Then there’s that ‘You’re only as old as you feel’ business, which is true to a point, but you can’t be Shirley Temple on the Good Ship Lollipop forever. Sooner or later, dammit, you’re old.Joan Crawford
Shirley Temple charmed the world as a child star in the 1930s and went on to become one of the nation’s diplomats in posts that included ambassador to Ghana and Czechoslovakia, and also served as Chief of Protocol of the United States during the Cold War. A conservative Republican, she was open-minded enough to be in charge of arrangements for President Jimmy Carter‘s inauguration.
In 1935, Temple met with Franklin D. and Eleanor Roosevelt after being invited to a cook-out at their home, where Eleanor, bending over an outdoor grill, was hit smartly in the rear with a pebble from the slingshot that Temple carried everywhere. Her films generated hope and optimism during the Great Depression, and Roosevelt said:
It is a splendid thing that for just fifteen cents, an American can go to a movie and look at the smiling face of a baby and forget his troubles.
Temple began her film career at three-years-old in 1932. Two years later, she achieved international fame in Bright Eyes, a feature film designed specifically for her talents. She received a special Academy Award in February 1935 for her outstanding contribution as a juvenile performer in motion pictures during 1934.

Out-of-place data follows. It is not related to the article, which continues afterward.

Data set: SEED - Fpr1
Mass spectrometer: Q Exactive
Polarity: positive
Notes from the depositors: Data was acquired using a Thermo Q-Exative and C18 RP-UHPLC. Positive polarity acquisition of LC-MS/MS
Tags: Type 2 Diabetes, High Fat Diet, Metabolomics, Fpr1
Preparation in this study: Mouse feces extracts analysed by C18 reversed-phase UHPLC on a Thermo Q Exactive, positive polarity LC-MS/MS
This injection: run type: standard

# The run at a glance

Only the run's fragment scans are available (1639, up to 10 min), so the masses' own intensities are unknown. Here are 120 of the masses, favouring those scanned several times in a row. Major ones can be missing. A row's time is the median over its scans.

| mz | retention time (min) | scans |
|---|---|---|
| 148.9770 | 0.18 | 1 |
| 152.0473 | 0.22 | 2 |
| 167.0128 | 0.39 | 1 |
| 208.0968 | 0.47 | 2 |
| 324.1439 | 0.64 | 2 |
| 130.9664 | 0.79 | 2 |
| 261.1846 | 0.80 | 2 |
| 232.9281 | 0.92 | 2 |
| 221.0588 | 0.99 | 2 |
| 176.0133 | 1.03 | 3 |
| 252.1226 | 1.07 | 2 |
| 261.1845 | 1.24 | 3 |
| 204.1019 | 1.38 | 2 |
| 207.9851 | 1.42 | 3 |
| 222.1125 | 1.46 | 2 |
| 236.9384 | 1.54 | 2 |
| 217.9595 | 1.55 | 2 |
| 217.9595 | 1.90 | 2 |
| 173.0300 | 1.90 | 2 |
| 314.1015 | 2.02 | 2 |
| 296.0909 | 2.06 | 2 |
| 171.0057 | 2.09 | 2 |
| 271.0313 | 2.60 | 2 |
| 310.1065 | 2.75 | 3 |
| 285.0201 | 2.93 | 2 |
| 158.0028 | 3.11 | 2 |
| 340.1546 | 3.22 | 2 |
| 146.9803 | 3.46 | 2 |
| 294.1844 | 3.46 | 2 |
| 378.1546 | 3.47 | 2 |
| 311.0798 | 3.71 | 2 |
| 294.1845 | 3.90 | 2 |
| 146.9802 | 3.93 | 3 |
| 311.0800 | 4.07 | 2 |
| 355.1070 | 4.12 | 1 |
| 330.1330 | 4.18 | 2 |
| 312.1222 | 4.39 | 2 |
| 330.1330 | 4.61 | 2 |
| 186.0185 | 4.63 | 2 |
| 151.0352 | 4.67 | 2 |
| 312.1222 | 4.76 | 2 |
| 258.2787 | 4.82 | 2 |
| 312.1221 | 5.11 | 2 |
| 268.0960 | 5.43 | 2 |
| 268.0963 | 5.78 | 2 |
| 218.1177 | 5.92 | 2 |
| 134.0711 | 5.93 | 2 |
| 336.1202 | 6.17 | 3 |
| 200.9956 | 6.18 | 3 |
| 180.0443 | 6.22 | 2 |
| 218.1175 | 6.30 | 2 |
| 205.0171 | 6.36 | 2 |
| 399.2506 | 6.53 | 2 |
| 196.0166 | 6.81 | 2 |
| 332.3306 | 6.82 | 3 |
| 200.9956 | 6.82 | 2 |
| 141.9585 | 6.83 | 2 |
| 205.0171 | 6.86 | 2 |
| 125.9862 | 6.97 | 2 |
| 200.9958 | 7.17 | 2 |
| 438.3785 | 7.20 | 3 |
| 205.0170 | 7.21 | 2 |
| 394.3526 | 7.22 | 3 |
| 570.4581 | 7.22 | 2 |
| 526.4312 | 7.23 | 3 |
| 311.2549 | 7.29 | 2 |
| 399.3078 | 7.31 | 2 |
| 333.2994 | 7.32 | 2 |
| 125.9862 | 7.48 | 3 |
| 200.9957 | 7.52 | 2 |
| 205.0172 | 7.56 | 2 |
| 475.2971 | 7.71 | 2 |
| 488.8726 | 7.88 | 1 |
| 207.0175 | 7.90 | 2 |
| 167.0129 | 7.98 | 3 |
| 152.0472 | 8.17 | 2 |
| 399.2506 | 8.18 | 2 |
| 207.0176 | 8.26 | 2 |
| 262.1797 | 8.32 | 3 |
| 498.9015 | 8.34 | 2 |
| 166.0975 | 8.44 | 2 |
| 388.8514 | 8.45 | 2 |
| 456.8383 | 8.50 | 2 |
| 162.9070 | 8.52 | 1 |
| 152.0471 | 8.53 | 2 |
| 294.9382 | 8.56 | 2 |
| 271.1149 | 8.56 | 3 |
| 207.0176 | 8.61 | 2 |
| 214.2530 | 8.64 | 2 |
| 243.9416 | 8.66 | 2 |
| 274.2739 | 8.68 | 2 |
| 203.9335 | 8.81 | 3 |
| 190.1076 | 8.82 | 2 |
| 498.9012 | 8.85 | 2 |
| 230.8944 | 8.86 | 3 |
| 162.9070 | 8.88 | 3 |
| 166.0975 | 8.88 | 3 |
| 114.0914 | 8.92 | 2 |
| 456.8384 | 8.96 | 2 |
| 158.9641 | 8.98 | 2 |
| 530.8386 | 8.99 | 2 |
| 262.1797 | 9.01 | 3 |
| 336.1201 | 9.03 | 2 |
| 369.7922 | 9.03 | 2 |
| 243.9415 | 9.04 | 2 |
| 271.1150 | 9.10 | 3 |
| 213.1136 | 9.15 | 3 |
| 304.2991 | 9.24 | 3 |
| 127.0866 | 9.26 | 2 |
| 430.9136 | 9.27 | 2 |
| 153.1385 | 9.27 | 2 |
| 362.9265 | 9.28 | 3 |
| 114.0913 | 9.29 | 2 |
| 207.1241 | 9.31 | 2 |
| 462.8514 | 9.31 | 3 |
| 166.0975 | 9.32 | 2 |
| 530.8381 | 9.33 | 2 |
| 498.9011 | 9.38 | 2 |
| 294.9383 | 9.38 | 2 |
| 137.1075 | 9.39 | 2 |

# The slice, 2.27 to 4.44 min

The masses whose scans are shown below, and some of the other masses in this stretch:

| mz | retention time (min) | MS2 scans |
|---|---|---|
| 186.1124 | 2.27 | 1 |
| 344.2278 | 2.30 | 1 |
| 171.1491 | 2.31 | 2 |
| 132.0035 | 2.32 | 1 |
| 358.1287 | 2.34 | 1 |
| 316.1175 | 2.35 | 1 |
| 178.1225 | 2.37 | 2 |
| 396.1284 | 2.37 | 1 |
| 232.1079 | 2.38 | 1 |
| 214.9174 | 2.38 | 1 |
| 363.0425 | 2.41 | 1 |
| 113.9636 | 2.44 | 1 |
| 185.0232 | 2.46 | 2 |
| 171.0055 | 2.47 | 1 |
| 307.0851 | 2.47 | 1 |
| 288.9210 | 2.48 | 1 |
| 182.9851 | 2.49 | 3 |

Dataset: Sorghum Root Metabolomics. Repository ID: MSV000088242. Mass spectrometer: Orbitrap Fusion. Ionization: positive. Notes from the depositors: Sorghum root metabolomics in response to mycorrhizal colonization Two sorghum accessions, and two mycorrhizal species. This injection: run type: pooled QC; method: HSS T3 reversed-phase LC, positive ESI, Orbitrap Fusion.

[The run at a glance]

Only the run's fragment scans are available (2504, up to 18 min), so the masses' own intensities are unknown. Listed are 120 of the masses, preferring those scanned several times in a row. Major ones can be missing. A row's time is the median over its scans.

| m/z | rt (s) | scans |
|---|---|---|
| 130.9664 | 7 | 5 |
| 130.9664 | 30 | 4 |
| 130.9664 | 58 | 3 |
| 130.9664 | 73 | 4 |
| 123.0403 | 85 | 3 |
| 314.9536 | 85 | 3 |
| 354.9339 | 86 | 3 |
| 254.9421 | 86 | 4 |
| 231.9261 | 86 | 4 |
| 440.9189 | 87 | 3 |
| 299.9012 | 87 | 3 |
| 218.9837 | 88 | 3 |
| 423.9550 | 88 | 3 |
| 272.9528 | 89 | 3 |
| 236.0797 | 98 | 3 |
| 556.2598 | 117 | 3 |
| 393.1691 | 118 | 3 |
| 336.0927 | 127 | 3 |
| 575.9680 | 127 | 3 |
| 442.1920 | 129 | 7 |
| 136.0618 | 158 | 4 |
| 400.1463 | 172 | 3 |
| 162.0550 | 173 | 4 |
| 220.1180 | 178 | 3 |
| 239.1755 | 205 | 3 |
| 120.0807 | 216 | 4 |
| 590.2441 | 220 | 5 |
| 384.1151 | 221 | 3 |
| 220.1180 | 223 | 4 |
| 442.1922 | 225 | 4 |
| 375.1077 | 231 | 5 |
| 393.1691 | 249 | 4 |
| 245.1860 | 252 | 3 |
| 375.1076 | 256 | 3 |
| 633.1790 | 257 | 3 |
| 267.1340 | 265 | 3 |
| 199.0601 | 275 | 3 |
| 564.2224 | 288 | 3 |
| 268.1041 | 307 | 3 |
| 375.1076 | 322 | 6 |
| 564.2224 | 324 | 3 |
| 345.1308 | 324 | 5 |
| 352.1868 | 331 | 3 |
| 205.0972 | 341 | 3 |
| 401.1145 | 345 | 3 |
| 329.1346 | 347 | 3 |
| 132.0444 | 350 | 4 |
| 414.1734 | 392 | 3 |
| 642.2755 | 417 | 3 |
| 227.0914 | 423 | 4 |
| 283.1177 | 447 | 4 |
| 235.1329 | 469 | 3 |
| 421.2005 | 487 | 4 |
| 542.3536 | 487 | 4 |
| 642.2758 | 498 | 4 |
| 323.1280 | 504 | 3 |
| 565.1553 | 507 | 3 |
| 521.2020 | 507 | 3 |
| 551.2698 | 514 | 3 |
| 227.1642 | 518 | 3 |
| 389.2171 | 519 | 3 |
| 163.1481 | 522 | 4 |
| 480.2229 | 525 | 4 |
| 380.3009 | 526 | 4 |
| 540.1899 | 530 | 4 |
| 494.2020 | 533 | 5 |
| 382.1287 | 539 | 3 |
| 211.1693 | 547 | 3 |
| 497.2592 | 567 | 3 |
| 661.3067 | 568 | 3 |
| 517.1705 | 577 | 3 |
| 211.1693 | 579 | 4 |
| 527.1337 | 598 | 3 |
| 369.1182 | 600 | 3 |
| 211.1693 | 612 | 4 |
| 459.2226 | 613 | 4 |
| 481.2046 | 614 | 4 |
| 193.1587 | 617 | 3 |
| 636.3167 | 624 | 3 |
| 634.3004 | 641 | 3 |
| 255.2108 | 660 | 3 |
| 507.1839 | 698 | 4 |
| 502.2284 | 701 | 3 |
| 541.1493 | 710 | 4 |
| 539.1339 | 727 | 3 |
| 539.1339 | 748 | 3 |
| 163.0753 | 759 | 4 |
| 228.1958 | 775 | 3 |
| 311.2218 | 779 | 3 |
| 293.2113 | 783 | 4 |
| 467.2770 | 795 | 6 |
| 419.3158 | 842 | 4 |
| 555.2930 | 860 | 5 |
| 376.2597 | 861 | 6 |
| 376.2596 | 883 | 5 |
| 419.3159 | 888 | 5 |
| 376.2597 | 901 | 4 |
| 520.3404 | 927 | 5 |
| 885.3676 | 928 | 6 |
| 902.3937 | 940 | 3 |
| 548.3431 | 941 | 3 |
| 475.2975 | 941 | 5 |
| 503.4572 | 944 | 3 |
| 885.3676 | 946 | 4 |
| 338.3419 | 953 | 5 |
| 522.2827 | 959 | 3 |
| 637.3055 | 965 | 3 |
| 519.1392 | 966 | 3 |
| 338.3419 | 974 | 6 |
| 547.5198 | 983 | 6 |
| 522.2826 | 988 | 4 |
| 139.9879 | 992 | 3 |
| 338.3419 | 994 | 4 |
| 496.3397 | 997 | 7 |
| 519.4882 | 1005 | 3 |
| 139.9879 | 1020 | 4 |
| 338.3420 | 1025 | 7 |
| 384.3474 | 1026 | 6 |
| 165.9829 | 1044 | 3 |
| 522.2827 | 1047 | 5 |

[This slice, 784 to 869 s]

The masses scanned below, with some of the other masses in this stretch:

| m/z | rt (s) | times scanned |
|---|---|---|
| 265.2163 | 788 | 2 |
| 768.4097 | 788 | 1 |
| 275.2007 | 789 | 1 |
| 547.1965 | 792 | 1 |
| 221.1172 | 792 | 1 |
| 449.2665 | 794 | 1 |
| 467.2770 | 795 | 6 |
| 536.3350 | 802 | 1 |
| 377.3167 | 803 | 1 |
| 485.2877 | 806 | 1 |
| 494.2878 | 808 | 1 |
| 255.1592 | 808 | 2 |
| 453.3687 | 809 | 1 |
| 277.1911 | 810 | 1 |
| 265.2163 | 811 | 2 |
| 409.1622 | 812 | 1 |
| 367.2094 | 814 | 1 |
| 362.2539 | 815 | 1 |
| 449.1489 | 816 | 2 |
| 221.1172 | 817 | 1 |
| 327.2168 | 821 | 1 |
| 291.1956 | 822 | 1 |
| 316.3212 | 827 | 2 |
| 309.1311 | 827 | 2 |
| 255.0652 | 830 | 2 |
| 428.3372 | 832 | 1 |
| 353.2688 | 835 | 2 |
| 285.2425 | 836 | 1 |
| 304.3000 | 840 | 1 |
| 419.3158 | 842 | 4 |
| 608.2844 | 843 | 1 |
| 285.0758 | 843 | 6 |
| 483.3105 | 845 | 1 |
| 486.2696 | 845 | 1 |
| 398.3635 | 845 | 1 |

20th Century Fox studio head Darryl F. Zanuck focused his attention and resources upon cultivating Temple’s superstar status. She was the studio’s Number One star. She beat out Clark Gable, Robert Taylor, Gary Cooper and Crawford. 19 writers, known as the “Shirley Temple Story Development Team”, made 11 original stories and some adaptations of the classics for her projects. She received an average of 16,000 fan letters a month, and for eighth birthday, fans sent her 167,000 presents.
Temple capitalized on licensed merchandise that featured her wholesome image; the merchandise included dolls, dishes, and clothing. Making $1,250 a week at 6-years-old, Temple worked 46 feature films and shorts before she turned 13-years-old. Her box-office popularity waned as she reached adolescence. She appeared in 14 more films from the ages of 14 to 21-years-old. Temple retired from film in 1950 at 22-years-old.
She will also be remembered for a drink designed to supposedly make kiddies look grown-up while dining out. During her diplomatic career, Temple told reporters that everywhere she went people couldn’t resist serving her a “Shirley Temple”. Her signature cocktail was a nonalcoholic mix of 7-Up, grenadine syrup, orange juice and a maraschino cherry that was created in the 1930s by the Brown Derby Restaurant in Hollywood.
The drink, it seems, has a shelf life as long as her films. That’s because it is girly pink and has long embodied glamour in a glass for girls and girly-boys. Real boys and little lesbians ordered a “Roy Rogers”, essentially a Shirley Temple with Cola. Now we have a name for such drinks: the mocktail. They’ve evolved from kid-friendly to sober-adult versions like the “smartini” and the “virgin mary” or “virgin margaritas”. But the original mocktail will always be the Shirley Temple. But, just by adding a shot of vodka, and you’ve got a “Dirty Shirley”.
She was quite proud and protective of the drink that bears her name. Temple twice went to court to defend the drink against companies attempting to use her name to sell a bottled version.